you got into harvard? did you think about not going because you couldn't afford it? lloyd: let me take a step back. my parents did not go to college. it didn't occur to me to apply to that fancy a school. i have heard of it obviously. i knew i was going to go to college but i didn't assume -- i didn't even know what it would have meant -- i remember reading a separate piece about prep school. i didn't know what a prep school was. i know what is now. but i didn't know what those things were. so it wasn't like i had expectations. i know that no other kid from thomas jefferson high school went into the ivy league that year but somehow there was some guy from harvard spoke to me and encouraged me to apply. and the school waived the application fees and everything. and i wasn't that spectacular. it wasn't like i had perfect board scores or anything. i don't know what made them want to invest. but they did and i got there and i was grateful. david: when the you got there, did you say, these kids are smarter than me? or they are not as smart as me? lloyd: i did not get to smart versus not smart. i had to get to the idea that we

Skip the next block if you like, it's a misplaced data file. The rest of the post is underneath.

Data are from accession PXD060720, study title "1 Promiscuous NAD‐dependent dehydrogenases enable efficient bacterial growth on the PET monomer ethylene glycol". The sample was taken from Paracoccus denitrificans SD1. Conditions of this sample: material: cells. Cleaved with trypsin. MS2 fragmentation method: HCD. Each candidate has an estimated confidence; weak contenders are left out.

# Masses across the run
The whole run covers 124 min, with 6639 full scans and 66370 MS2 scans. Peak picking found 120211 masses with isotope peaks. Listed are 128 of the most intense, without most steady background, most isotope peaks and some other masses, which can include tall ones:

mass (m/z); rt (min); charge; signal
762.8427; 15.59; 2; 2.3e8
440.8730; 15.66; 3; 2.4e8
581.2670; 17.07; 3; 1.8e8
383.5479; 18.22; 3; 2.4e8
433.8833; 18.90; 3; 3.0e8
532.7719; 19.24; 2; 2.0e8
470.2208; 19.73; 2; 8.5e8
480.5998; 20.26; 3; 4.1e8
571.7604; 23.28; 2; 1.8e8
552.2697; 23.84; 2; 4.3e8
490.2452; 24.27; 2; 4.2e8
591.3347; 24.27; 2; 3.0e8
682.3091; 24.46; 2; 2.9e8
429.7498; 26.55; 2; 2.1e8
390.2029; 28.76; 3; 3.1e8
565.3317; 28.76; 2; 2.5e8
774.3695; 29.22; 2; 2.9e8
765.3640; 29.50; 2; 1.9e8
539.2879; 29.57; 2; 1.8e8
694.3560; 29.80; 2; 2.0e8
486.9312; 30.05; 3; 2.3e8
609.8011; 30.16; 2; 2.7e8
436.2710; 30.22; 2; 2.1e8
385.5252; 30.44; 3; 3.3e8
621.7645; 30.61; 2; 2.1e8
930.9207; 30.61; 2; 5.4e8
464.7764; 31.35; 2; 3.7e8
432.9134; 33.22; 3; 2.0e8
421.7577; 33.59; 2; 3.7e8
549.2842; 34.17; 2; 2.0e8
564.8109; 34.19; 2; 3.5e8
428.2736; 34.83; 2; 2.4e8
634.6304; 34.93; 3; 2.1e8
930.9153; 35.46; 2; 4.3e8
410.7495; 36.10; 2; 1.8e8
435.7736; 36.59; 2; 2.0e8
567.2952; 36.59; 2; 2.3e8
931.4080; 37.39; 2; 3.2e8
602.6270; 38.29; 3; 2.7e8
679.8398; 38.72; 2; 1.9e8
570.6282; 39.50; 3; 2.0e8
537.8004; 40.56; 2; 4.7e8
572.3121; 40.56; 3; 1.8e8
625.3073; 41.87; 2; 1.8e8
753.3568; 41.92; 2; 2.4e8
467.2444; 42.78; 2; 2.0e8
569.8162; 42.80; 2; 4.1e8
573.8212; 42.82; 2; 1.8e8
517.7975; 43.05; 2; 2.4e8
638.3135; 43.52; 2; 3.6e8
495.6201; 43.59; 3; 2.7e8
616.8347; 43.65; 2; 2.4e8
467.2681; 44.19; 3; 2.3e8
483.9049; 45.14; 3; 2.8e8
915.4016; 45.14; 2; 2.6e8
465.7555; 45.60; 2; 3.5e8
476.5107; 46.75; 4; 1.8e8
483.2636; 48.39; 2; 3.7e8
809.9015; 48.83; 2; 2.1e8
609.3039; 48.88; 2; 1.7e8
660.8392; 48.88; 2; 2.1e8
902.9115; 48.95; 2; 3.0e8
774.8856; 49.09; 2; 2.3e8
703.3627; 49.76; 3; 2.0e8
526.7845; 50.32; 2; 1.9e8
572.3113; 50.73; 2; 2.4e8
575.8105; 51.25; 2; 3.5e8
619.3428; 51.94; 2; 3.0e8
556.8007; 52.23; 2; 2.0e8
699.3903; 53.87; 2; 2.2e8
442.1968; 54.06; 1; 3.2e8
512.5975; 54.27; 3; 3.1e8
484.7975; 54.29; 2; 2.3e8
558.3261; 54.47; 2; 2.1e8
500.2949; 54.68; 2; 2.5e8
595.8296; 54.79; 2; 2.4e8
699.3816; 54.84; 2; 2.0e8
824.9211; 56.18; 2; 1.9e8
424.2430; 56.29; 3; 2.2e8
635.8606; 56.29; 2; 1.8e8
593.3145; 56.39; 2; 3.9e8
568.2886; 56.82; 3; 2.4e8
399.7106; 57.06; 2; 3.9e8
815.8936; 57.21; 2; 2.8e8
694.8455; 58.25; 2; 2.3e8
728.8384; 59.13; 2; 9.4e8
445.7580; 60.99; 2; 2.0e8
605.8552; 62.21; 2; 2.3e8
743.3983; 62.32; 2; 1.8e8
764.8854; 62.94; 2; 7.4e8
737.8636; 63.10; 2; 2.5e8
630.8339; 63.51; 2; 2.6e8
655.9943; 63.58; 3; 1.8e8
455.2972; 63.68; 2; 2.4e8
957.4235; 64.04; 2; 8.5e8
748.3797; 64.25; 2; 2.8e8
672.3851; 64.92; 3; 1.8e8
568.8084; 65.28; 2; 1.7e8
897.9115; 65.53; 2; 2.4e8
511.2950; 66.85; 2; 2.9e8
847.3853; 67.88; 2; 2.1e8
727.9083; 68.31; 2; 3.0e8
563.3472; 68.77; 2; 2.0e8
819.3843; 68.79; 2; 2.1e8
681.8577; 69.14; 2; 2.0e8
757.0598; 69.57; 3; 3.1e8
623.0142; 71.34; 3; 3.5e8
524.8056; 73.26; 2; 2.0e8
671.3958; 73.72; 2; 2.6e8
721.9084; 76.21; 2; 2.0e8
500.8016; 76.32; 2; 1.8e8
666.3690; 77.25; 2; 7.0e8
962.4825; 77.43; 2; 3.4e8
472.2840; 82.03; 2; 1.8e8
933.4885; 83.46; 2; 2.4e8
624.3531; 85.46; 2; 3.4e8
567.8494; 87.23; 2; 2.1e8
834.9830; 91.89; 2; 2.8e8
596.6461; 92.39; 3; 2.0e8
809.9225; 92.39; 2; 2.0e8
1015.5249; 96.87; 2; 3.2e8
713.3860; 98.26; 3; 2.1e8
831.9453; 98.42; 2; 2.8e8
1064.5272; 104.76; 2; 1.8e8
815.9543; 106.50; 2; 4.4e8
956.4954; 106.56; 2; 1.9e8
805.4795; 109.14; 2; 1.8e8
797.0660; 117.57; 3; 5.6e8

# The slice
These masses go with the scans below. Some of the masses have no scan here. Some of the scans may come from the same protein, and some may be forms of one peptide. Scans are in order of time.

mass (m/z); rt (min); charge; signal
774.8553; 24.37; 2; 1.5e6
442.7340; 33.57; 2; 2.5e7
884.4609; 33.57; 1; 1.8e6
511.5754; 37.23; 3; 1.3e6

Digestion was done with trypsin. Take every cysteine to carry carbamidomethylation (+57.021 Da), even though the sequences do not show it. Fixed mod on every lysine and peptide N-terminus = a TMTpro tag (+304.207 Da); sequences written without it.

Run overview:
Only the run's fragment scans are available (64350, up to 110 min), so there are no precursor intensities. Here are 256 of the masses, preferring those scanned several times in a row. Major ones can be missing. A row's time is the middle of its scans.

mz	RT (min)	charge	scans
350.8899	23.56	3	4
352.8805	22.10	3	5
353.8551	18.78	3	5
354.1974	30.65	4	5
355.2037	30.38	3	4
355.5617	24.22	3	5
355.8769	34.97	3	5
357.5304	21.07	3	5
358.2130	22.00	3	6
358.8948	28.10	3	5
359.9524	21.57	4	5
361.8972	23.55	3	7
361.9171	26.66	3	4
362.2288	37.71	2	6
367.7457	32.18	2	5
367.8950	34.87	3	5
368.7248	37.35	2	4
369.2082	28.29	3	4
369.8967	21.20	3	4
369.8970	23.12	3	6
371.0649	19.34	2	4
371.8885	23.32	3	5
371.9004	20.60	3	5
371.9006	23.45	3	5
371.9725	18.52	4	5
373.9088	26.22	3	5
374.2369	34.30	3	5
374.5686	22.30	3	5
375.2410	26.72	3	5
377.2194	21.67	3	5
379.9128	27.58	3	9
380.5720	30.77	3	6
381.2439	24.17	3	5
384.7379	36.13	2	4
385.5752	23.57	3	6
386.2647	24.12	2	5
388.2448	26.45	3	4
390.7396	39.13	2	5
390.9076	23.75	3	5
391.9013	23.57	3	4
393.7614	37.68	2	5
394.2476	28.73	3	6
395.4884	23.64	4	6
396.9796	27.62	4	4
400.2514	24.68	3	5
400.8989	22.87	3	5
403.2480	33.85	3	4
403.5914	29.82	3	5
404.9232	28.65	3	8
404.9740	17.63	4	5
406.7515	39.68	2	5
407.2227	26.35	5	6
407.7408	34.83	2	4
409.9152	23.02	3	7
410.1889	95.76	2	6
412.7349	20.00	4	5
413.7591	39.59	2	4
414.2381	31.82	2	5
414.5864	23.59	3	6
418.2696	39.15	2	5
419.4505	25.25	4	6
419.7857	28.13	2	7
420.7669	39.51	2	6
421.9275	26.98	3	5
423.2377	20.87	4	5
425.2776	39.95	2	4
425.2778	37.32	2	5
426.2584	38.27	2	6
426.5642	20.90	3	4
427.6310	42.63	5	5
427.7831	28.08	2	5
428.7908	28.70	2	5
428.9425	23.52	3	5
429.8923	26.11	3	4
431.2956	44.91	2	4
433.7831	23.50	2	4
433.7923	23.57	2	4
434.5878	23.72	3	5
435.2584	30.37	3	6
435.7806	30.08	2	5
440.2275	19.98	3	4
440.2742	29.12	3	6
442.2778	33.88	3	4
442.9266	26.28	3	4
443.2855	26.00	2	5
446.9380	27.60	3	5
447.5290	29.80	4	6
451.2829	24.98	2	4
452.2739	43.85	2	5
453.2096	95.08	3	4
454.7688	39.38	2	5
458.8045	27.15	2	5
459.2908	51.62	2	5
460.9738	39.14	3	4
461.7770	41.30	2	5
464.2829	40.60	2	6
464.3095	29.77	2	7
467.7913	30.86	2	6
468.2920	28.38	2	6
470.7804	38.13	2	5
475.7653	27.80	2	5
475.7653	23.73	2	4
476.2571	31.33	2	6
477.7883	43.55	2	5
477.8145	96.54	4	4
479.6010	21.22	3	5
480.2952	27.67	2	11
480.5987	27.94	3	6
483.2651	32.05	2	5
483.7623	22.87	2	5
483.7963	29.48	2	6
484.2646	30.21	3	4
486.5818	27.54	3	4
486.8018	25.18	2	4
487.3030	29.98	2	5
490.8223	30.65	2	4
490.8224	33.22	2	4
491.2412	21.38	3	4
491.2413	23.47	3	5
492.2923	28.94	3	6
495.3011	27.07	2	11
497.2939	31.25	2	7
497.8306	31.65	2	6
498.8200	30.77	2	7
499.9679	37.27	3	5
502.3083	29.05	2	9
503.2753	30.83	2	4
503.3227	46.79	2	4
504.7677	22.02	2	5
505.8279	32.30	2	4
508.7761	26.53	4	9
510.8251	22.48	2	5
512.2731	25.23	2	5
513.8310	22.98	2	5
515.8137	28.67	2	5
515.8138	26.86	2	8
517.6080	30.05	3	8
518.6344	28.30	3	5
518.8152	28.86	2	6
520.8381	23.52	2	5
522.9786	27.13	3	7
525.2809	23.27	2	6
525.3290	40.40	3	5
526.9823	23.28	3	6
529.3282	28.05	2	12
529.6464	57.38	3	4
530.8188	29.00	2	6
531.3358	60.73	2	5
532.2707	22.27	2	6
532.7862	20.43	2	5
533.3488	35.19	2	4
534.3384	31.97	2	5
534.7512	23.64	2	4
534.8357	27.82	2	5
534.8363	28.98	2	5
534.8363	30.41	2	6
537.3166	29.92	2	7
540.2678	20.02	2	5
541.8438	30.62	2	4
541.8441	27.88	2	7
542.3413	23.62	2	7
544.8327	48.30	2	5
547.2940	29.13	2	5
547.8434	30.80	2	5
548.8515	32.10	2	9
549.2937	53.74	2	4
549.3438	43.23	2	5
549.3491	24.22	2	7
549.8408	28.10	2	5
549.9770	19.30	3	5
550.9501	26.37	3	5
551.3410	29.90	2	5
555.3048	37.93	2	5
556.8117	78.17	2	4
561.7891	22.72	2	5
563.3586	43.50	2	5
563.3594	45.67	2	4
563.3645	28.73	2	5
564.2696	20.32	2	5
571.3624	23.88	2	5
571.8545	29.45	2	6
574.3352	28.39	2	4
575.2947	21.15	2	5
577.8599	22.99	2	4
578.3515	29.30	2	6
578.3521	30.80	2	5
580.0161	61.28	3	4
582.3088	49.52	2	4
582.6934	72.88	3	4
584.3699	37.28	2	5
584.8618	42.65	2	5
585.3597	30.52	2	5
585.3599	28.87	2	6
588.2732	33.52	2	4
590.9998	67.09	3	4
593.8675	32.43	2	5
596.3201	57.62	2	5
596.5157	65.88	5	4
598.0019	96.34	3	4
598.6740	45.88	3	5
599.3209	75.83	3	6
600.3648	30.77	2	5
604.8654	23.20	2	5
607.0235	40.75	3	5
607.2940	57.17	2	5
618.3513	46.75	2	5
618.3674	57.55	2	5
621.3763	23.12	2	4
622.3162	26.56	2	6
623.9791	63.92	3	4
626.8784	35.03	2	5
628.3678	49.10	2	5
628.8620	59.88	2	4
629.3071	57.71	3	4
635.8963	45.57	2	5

are from different planets. the first thing i did when i got accepted to college, my parents took me to something called the male shop on ralph avenue in brooklyn where they bought me, for $40, sports jackets, slacks, burnt orange pants -- the kind of things that, i wouldn't say i fit the demographic. when i got to harvard, i'm sure my roommates from the new england prep school community looked at me like i was from some foreign planet. and i could tell that look. i was nuanced enough to tell that they were looking at me like i was some different species. david: were you an athlete or a scholar? lloyd: a swimmer in high school. i could never have been good in college even if i was good in high school in new york city. but, and i went there, and i tried to do that. i wasn't going to be any good. david: did you not try out for